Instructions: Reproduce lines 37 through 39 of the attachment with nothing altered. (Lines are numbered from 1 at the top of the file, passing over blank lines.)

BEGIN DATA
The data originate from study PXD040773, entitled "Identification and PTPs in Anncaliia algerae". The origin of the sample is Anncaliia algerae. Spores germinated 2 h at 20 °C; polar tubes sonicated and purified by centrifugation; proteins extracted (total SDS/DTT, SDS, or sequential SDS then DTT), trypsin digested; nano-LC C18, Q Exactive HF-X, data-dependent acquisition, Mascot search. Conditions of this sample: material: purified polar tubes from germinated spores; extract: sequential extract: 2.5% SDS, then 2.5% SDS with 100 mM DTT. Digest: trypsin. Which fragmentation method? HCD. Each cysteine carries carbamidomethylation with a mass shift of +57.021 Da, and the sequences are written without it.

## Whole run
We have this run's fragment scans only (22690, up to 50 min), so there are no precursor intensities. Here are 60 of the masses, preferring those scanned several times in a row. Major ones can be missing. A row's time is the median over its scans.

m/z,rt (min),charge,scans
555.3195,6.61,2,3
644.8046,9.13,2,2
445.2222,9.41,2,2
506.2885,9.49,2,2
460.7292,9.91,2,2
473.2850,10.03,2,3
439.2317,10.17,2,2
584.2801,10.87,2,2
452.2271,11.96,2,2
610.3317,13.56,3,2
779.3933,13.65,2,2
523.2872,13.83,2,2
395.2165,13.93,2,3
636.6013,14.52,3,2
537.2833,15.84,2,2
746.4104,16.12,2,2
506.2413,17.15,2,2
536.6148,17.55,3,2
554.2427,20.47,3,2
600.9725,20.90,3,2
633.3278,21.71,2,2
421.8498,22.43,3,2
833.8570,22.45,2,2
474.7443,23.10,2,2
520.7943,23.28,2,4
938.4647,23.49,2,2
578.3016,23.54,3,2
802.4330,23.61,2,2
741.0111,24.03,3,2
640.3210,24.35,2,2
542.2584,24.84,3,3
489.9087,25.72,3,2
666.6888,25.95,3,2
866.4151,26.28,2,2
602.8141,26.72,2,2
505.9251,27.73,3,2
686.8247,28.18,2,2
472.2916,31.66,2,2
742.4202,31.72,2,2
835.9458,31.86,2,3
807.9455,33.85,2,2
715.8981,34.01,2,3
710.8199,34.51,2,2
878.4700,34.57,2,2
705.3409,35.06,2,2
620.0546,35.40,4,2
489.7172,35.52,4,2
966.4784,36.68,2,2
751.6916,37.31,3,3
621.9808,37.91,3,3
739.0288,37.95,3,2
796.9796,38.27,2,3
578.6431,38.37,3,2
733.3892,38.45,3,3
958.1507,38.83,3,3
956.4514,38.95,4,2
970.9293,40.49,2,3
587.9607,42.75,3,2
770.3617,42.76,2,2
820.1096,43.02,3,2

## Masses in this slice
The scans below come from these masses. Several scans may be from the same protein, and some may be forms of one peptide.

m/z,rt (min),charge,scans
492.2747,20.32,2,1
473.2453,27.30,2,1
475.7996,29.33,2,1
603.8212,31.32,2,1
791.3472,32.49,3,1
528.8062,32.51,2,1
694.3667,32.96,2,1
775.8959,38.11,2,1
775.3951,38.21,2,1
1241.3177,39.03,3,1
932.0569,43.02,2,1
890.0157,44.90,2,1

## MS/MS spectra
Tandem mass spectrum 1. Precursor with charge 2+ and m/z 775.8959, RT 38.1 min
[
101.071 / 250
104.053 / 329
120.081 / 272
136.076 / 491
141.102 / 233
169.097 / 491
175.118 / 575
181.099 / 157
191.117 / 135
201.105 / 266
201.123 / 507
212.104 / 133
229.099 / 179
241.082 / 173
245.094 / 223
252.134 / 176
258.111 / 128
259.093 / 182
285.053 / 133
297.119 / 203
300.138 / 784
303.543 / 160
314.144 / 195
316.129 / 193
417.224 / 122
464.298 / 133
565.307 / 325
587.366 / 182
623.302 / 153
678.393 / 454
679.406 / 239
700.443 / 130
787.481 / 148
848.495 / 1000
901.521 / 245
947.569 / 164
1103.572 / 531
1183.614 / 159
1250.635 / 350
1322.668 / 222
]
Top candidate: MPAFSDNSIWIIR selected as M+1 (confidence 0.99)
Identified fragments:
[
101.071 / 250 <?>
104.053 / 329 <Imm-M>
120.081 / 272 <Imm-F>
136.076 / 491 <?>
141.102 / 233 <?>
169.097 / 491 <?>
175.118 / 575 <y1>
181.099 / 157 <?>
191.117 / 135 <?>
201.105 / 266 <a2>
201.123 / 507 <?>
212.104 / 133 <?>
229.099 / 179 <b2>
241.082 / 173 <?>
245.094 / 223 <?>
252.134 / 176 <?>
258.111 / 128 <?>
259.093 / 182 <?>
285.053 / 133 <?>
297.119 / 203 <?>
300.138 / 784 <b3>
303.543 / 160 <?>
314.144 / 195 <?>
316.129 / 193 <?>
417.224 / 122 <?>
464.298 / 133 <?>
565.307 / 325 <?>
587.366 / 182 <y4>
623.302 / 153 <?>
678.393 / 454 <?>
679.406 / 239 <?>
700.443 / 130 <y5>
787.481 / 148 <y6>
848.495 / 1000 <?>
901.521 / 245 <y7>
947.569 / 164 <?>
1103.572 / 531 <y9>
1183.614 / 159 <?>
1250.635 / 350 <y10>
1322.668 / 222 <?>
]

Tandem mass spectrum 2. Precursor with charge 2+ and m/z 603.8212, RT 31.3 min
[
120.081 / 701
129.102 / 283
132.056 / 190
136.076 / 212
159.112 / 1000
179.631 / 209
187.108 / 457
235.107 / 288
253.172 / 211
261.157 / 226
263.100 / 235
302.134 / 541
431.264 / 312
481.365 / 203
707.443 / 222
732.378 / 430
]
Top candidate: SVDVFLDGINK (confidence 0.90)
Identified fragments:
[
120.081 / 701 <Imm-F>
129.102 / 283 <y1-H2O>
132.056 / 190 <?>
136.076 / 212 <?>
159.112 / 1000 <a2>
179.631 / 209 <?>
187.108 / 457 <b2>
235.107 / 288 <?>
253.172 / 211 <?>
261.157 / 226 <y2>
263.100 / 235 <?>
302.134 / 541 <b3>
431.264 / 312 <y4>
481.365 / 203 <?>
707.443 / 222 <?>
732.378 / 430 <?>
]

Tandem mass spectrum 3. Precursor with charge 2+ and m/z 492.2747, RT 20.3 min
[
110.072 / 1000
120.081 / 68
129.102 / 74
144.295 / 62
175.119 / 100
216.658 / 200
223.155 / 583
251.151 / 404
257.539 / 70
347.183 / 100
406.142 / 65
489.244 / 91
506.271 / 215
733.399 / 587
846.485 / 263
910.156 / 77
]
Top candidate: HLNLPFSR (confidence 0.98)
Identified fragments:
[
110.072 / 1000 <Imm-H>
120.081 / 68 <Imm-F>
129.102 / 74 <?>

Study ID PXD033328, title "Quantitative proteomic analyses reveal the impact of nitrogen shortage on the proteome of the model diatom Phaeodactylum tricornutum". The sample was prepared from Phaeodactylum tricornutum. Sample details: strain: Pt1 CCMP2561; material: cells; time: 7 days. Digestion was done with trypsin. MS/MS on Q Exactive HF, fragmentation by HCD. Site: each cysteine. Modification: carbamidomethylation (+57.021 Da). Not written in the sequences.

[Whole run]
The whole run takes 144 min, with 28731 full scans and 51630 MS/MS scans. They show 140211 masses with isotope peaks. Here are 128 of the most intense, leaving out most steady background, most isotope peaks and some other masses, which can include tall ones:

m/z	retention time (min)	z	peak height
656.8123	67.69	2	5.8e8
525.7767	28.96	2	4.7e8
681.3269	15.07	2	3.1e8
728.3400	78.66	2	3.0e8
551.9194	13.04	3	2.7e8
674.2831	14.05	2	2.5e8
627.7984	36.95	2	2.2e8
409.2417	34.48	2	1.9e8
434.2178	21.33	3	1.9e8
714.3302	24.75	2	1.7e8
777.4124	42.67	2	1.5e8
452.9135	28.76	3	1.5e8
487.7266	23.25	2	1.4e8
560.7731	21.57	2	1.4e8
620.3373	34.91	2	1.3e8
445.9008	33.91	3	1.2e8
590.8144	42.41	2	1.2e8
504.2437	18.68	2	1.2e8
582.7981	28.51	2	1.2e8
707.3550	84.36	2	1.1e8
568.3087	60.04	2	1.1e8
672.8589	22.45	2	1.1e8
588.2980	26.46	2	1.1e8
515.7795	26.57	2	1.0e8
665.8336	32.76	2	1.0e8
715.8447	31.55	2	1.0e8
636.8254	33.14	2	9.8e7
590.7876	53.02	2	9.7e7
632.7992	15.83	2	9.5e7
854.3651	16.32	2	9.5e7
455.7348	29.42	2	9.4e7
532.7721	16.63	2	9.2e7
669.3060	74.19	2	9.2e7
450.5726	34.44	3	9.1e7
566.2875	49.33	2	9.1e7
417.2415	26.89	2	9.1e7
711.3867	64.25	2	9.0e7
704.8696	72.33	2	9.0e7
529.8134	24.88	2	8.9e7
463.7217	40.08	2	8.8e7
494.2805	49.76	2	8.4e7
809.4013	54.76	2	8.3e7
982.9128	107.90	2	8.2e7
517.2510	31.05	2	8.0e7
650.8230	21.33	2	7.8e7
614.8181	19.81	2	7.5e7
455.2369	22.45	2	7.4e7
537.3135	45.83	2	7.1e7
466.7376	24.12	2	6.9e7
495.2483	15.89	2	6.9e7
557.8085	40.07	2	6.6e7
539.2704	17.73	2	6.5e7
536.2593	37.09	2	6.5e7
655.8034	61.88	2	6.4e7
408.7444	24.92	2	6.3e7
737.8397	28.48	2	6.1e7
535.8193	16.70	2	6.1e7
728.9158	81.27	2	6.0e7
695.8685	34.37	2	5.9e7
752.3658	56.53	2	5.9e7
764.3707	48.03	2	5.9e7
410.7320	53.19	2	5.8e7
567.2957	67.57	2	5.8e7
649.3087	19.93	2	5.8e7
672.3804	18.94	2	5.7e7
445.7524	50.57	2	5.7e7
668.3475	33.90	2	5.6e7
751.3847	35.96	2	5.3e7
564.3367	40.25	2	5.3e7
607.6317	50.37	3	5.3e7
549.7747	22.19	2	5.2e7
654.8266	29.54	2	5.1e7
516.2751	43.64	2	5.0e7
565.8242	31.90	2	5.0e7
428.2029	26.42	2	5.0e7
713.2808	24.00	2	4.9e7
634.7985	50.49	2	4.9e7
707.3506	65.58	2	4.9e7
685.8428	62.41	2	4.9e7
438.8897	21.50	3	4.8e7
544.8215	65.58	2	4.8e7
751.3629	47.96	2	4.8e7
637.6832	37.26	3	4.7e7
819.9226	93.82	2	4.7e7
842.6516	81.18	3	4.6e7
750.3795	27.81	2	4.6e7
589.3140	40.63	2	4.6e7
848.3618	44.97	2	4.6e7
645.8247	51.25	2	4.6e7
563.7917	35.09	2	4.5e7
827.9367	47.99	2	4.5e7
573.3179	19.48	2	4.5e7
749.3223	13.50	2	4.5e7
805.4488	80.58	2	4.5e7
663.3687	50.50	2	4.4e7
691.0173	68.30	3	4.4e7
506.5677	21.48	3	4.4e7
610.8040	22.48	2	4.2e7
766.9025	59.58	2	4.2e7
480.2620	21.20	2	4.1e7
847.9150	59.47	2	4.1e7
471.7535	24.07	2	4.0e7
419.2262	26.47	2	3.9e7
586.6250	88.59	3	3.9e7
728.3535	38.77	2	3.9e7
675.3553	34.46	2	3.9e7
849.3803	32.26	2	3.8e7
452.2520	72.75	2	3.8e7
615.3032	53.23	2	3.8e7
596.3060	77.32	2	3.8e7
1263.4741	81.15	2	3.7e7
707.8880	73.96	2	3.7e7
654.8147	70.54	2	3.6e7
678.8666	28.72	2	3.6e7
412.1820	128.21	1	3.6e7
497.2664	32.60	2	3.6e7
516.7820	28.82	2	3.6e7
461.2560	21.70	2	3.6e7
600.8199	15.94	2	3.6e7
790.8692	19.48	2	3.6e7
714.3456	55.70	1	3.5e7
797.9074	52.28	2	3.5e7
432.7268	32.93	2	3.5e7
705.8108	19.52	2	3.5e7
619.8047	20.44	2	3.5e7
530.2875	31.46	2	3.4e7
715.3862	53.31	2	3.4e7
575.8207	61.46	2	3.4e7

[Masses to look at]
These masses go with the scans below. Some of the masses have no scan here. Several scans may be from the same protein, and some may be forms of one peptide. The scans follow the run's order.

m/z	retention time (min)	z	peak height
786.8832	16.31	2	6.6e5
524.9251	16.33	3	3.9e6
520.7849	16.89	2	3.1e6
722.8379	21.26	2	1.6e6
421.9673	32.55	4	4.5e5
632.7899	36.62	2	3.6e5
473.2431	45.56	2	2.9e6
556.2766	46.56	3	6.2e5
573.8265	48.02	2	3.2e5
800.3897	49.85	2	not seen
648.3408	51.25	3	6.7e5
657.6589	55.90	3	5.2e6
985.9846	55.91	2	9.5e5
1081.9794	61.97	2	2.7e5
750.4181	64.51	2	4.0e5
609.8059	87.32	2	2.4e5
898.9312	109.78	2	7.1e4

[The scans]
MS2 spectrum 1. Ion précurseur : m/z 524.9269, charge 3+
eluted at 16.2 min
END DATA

666.6888,25.95,3,2
866.4151,26.28,2,2
602.8141,26.72,2,2